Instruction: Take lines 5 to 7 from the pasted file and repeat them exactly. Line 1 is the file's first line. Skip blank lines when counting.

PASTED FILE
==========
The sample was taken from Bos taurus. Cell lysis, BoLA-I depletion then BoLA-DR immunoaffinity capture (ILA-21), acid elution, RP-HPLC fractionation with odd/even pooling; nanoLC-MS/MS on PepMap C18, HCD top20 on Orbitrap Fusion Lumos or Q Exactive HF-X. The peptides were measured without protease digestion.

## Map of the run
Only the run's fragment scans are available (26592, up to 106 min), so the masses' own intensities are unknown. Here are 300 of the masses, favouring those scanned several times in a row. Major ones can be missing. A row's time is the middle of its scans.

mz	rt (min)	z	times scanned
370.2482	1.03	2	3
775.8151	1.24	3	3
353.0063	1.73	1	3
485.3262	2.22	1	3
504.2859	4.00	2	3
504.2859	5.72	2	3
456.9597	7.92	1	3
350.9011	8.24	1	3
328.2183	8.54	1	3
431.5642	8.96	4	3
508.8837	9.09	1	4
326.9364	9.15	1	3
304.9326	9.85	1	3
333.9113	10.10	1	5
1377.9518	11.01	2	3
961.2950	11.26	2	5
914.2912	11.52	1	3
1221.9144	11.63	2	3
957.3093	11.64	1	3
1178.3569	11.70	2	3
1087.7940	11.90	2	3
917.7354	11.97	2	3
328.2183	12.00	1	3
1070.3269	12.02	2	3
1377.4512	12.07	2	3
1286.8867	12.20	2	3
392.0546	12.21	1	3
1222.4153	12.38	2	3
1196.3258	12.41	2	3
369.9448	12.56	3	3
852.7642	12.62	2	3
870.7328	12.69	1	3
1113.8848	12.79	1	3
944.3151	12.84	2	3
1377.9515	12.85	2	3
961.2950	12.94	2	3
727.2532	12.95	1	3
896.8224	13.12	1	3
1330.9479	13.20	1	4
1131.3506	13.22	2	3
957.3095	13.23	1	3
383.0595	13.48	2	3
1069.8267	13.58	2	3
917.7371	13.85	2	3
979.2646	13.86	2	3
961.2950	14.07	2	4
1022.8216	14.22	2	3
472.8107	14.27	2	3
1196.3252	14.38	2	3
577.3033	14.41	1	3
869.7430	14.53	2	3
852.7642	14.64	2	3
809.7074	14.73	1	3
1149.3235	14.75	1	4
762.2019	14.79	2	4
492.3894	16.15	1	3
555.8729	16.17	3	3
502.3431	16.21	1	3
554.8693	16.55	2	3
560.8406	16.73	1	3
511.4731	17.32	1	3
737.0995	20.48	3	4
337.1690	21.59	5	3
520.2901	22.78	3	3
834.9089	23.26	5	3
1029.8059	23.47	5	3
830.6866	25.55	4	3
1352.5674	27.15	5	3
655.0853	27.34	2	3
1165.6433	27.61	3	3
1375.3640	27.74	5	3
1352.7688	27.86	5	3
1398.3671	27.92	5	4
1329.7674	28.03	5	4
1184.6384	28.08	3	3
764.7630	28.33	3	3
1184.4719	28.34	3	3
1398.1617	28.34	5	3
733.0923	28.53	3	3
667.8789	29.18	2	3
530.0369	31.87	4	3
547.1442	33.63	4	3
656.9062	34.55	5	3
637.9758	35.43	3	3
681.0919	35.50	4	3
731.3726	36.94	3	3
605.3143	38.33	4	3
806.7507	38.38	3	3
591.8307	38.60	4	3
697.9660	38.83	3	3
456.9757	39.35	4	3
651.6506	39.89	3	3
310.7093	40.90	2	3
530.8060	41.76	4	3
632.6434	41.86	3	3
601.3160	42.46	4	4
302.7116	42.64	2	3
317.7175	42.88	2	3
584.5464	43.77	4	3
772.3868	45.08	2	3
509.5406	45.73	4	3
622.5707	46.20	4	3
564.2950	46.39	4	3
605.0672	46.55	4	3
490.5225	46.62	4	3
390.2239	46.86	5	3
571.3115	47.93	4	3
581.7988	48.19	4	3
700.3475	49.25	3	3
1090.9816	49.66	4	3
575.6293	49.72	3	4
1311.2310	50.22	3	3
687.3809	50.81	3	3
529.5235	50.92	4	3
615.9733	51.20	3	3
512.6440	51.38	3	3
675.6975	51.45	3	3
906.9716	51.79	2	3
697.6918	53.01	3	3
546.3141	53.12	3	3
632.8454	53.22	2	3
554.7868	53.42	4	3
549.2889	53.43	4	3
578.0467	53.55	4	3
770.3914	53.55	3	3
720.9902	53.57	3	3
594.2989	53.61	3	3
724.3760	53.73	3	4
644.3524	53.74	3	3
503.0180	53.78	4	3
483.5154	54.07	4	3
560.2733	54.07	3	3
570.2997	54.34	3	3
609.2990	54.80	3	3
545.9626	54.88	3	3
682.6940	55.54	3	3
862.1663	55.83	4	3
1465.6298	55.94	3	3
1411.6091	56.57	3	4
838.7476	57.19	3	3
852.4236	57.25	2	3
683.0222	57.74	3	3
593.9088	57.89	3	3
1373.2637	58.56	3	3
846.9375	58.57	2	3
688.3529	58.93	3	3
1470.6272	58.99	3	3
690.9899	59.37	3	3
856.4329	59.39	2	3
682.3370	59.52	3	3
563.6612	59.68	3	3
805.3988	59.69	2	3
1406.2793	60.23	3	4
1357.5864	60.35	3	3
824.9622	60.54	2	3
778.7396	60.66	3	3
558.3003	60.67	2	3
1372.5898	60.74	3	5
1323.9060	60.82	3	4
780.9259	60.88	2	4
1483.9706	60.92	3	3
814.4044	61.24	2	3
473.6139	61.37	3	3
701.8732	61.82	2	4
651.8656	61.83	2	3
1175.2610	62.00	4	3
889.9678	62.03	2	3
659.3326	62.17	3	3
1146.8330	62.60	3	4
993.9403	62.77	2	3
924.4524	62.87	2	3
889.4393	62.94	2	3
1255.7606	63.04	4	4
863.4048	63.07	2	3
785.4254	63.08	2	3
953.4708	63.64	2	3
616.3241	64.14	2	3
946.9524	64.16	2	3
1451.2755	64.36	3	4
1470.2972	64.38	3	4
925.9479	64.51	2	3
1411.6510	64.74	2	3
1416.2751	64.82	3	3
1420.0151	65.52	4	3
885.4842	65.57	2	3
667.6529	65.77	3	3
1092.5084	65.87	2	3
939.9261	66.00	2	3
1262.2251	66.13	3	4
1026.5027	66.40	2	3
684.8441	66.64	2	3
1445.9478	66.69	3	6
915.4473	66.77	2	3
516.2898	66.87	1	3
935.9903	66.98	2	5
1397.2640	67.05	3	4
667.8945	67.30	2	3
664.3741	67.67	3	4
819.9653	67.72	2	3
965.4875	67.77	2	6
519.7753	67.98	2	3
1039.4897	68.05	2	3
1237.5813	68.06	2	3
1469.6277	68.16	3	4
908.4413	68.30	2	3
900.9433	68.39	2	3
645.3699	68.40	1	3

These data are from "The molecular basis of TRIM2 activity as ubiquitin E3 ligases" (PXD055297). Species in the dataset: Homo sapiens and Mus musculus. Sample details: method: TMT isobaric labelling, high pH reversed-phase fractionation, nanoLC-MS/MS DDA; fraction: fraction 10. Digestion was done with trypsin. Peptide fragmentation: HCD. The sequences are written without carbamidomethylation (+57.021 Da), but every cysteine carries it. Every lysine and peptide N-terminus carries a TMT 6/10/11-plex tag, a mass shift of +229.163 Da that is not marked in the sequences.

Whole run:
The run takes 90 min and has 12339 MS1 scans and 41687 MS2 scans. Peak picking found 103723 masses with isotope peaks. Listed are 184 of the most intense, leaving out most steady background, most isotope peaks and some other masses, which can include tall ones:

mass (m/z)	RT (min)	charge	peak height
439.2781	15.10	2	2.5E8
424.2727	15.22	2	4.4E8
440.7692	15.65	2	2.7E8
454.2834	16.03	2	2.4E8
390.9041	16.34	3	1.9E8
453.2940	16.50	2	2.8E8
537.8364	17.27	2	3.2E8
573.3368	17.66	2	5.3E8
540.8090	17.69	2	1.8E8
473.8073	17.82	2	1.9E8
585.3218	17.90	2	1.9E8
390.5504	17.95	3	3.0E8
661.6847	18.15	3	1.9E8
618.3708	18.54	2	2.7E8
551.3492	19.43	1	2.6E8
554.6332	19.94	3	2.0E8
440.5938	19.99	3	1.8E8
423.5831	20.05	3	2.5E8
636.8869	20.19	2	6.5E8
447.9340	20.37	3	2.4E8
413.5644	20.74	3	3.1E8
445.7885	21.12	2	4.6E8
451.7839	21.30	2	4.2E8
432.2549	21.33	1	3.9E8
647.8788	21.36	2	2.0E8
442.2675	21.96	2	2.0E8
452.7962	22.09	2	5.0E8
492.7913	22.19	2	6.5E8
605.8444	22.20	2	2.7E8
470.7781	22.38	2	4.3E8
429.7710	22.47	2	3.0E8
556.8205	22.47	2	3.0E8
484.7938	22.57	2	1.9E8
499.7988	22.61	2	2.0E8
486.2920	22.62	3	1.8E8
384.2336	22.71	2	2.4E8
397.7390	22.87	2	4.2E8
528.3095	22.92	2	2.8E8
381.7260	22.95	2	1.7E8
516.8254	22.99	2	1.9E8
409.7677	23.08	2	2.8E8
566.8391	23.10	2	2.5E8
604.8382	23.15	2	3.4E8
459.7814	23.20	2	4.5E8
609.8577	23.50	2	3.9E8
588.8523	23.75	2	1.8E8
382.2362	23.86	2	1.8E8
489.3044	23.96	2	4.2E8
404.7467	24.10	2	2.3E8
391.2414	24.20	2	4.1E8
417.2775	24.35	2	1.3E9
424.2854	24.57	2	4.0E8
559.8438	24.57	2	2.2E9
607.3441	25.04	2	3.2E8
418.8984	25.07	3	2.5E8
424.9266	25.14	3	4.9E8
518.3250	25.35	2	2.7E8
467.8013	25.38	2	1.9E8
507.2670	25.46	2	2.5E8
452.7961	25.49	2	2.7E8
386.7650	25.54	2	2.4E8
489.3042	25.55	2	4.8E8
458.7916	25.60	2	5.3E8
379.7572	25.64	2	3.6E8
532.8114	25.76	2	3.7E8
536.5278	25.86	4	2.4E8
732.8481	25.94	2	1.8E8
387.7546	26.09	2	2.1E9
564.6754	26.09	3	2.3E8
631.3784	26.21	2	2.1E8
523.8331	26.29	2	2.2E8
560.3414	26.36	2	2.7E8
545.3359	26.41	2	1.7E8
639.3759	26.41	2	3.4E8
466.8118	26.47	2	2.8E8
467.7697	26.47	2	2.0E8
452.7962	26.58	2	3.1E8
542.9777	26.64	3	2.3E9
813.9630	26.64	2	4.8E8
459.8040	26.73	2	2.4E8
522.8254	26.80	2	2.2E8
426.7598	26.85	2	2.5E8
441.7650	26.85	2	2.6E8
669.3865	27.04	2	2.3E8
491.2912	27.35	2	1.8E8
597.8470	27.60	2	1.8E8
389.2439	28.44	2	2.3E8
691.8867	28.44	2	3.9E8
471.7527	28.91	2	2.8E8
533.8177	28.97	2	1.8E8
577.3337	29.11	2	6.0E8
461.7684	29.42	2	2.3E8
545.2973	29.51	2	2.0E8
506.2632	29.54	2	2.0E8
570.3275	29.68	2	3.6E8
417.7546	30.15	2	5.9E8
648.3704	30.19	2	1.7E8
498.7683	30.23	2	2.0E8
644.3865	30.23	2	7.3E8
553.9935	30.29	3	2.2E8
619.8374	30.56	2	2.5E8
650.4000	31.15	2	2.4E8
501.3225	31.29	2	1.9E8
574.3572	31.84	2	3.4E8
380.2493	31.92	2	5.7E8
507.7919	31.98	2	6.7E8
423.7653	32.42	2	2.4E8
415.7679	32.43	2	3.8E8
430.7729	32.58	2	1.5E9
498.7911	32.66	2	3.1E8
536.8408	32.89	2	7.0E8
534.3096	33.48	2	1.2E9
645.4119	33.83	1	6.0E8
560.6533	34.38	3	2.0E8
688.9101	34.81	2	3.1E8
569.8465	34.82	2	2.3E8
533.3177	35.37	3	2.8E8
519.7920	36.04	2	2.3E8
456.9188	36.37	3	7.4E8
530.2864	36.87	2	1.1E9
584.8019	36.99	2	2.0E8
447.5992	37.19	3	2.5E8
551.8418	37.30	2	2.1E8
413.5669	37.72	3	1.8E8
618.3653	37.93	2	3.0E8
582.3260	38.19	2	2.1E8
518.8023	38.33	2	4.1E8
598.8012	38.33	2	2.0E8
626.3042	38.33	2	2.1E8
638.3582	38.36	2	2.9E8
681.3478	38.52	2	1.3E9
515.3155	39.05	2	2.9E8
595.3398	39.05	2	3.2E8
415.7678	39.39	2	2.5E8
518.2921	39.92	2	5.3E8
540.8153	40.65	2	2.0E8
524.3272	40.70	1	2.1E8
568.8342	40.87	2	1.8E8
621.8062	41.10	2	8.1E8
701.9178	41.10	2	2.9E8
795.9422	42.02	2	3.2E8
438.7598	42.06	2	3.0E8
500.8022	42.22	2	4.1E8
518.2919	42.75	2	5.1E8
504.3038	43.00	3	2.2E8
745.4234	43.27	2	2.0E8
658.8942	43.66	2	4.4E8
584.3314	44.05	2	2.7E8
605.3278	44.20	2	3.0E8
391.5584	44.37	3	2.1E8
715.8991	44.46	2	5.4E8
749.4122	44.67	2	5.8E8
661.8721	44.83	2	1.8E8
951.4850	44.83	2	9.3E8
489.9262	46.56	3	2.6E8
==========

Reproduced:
370.2482	1.03	2	3
775.8151	1.24	3	3
353.0063	1.73	1	3